Cloud-based data repositories and social media information provides non-profit leaders with a wealth of resources for enhancing marketing efforts and improving organizational operations. These resources allow nonprofit leaders to enhance performance management, improve organizational productivity and maximize collaboration between staff members and volunteers. By better understanding how the organization works, leaders can clearly define roles, expectations and goals. Also, it’s important that nonprofit leaders include staff members in the development of plans. Collaborative planning results in realistic and quantifiable operational goals that align with the organizational mission.

Method 3: Network and Form Connections

Networking is vitally important for nonprofit leaders. This activity helps leaders build beneficial relationships with citizens, supporters and other enterprises. By connecting with professional peers and sympathizers, leaders exchange ideas and services while building positive relationships that support long-term organizational objectives.

Effective networking is a viable tactic for long-term sustainable growth. As nonprofit leaders build community connections, the reach of their influence and message expands.

Method 4: Stay Current With Tax Laws

Like their for-profit counterparts, fiscal responsibility is important for nonprofit organizations, and changing tax laws and policies are equally as impactful. Cash flow and financial planning are vital for optimal outcomes. The Tax Cuts and Jobs Act, for instance, has added complexity to the fiscal management of nonprofit enterprises. Many organizational leaders are unsure of how the new act will impact operations, making it vitally important to consult with financial experts, and be aware of tax saving opportunities. Staying current on laws can really help you plan your nonprofit’s business plan, and allows businesses to plan how to save money prior to taxes.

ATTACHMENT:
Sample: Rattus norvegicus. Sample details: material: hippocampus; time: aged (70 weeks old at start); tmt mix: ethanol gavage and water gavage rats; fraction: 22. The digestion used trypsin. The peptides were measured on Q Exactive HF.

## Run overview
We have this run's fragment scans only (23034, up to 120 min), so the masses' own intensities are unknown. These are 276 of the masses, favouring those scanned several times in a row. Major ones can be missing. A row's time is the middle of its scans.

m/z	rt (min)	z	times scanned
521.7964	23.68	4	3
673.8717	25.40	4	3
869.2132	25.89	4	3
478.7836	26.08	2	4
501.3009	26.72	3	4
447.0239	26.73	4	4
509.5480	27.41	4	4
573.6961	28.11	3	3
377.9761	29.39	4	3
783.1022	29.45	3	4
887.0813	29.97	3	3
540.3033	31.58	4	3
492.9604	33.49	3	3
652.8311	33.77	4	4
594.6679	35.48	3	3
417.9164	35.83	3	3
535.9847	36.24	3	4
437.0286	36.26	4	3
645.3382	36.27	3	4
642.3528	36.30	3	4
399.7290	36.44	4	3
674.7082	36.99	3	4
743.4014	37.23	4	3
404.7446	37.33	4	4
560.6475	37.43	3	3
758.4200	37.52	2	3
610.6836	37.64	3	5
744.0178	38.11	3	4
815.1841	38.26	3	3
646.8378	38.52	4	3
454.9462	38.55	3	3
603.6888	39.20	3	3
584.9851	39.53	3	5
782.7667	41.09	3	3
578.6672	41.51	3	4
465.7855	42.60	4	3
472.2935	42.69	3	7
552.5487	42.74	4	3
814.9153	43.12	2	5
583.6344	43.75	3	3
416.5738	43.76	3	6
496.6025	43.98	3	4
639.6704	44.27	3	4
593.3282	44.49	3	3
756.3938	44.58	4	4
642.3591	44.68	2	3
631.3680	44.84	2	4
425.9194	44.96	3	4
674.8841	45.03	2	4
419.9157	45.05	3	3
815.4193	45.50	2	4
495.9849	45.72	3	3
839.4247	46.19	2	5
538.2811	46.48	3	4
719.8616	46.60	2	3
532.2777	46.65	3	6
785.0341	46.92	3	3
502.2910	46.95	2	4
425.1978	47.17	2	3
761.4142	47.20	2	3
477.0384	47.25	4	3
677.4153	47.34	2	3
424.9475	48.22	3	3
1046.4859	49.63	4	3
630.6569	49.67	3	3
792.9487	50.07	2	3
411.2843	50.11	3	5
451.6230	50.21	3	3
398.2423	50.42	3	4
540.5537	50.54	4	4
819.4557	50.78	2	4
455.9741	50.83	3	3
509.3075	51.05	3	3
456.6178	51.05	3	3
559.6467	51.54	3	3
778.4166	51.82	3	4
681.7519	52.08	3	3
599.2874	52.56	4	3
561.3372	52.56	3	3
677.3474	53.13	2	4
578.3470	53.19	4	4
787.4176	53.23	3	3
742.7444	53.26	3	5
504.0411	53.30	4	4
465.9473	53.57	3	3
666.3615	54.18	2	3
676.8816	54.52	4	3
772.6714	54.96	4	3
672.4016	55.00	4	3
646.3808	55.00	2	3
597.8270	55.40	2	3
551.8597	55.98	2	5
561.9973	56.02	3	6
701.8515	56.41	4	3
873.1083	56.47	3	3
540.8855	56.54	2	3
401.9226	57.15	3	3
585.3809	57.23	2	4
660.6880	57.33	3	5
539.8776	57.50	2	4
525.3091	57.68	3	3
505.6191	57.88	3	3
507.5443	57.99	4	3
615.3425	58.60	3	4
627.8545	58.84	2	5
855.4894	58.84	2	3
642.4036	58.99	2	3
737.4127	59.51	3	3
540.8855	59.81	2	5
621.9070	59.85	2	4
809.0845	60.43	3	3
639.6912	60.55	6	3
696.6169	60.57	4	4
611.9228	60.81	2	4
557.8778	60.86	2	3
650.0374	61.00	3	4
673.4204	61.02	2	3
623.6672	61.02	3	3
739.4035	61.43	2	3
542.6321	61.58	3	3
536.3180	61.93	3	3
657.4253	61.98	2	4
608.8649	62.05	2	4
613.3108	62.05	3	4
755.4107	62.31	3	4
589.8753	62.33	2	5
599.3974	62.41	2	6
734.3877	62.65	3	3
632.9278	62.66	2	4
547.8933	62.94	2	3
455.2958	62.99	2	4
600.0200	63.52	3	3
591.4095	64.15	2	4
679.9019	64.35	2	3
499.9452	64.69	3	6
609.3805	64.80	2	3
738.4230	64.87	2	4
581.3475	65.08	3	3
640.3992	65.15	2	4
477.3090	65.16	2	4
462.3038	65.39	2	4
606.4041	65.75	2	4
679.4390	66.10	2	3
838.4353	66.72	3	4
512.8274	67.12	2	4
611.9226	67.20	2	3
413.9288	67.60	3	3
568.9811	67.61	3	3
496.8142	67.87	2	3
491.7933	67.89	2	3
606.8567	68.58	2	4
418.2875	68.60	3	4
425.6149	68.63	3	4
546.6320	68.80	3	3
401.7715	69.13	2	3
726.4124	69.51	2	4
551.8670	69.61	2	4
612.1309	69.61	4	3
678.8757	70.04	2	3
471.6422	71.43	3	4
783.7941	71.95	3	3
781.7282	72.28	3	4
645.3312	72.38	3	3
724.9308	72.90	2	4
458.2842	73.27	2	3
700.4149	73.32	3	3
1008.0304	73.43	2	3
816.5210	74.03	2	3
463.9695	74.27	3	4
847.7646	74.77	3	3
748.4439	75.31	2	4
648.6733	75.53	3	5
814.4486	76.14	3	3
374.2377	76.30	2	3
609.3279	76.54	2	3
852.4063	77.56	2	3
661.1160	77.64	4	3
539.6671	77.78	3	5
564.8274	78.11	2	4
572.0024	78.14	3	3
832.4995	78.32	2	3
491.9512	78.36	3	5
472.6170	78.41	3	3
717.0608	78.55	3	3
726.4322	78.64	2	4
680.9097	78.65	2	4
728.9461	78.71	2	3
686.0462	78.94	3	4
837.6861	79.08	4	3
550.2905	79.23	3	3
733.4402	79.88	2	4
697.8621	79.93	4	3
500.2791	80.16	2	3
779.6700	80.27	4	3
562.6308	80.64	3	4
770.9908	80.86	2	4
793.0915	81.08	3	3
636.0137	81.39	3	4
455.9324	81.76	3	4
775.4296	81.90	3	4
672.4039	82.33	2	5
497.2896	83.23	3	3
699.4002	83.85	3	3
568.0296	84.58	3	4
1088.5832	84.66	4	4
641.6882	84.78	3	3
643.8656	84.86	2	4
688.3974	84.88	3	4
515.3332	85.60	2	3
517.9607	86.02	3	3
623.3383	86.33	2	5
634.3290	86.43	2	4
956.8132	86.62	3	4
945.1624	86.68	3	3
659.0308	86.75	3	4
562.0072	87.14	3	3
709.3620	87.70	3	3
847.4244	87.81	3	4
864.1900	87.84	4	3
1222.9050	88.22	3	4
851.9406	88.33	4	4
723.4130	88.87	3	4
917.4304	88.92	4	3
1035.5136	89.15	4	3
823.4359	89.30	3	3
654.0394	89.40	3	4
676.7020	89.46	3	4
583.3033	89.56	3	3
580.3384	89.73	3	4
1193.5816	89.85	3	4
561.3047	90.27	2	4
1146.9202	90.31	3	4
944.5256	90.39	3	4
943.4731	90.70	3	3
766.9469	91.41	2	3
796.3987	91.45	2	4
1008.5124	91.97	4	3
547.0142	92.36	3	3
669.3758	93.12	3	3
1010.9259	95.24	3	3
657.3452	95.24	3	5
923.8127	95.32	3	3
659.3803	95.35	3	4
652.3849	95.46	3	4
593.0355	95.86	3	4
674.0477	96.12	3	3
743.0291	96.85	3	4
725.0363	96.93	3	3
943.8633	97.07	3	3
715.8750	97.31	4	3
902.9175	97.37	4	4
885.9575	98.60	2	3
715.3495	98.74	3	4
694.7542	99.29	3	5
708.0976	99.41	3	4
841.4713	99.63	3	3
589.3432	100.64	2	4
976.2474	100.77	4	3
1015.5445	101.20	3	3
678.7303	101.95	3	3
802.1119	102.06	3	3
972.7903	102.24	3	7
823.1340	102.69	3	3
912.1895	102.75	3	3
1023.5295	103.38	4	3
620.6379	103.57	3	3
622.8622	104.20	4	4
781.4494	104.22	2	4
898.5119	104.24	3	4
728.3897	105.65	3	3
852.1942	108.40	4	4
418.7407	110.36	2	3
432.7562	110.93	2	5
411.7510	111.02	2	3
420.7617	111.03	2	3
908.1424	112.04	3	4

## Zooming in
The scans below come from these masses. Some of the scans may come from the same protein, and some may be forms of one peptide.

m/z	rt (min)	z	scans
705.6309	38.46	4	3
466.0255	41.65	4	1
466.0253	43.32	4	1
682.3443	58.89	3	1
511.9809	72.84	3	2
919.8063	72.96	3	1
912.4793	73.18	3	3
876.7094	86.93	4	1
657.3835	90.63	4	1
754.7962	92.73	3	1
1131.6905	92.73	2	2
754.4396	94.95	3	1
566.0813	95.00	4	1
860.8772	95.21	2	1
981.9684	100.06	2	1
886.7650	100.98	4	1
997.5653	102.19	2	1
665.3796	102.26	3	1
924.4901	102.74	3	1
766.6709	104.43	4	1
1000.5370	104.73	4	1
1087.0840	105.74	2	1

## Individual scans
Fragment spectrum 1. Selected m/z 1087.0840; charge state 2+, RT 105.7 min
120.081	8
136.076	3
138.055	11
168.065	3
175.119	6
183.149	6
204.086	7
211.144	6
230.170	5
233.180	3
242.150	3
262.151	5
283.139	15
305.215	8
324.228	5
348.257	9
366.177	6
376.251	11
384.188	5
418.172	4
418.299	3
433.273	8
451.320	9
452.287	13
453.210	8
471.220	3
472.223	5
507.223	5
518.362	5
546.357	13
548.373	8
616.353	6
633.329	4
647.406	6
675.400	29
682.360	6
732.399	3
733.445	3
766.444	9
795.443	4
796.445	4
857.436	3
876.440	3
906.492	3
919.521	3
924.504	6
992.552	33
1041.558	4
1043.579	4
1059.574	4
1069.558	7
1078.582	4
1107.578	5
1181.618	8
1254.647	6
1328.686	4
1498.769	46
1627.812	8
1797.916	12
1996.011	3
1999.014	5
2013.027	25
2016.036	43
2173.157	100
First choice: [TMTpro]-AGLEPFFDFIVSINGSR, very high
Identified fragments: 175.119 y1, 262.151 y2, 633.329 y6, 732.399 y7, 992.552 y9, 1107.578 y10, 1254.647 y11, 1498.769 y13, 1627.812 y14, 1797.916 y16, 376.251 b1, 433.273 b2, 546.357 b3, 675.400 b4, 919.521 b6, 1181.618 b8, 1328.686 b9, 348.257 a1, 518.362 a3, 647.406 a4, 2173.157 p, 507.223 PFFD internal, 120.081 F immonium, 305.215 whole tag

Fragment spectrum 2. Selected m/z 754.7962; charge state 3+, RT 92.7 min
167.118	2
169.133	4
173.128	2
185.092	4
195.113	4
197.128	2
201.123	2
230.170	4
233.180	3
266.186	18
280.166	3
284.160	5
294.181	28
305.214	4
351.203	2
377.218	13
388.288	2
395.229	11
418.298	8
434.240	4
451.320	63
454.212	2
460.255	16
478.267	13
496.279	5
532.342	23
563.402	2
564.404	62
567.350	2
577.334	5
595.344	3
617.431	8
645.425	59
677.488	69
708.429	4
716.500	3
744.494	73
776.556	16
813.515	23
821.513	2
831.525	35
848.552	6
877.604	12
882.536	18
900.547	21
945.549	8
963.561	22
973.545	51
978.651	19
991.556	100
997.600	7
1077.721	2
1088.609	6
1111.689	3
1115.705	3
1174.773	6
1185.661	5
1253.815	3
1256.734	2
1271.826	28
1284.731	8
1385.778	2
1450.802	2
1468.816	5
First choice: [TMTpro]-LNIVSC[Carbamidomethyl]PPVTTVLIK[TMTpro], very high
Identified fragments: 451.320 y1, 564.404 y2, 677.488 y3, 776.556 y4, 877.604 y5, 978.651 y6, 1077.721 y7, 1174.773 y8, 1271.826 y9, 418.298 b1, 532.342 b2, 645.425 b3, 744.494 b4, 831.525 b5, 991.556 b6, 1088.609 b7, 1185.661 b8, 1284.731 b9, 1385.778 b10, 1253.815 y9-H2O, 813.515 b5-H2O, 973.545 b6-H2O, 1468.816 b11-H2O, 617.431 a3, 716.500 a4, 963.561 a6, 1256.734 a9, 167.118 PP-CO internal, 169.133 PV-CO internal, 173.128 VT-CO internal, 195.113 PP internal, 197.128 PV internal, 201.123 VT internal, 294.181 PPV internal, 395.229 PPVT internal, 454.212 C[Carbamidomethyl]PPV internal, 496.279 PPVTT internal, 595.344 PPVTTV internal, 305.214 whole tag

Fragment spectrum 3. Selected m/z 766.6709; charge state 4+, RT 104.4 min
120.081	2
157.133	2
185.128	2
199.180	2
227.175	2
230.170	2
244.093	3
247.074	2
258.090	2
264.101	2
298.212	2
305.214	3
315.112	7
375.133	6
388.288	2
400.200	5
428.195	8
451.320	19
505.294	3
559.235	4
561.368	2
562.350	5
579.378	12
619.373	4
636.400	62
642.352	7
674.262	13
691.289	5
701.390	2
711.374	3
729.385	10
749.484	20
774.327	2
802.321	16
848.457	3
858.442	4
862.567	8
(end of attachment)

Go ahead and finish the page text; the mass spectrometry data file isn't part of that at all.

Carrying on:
Method 5: Share Your Story

People are drawn to the “why” behind an idea. As a result, it’s critical that nonprofit leaders share their passion, why they’re cause matters and how the organization originated. Compelling stories help inspire people to understand and connect with a cause. By sharing their story, nonprofit leaders build followers, attract supporters and investors and get their organizations’ message seen and heard. Like all other brands, nonprofit organizations must compete with an ongoing barrage of media messages. Resultantly, nonprofit leaders must exhibit mastery in creating stories that capture the attention and evoke the passion of supporters.

Many people wish that they had more money. Despite this, more than half of American households donate to nonprofit causes. Among this group, most agreed to give a donation because a staff member or volunteer took the initiative to ask for a contribution. On a deeper level, these individuals chose to contribute due to their compassion and empathy. As a result, researchers have found that nonprofit leaders who effectively identify and touch on the emotional triggers of donors successfully lead their organizations toward long-term success and sustainability.

A weekly five-point roundup of critical events in the energy transition and the implications of climate change for business and finance.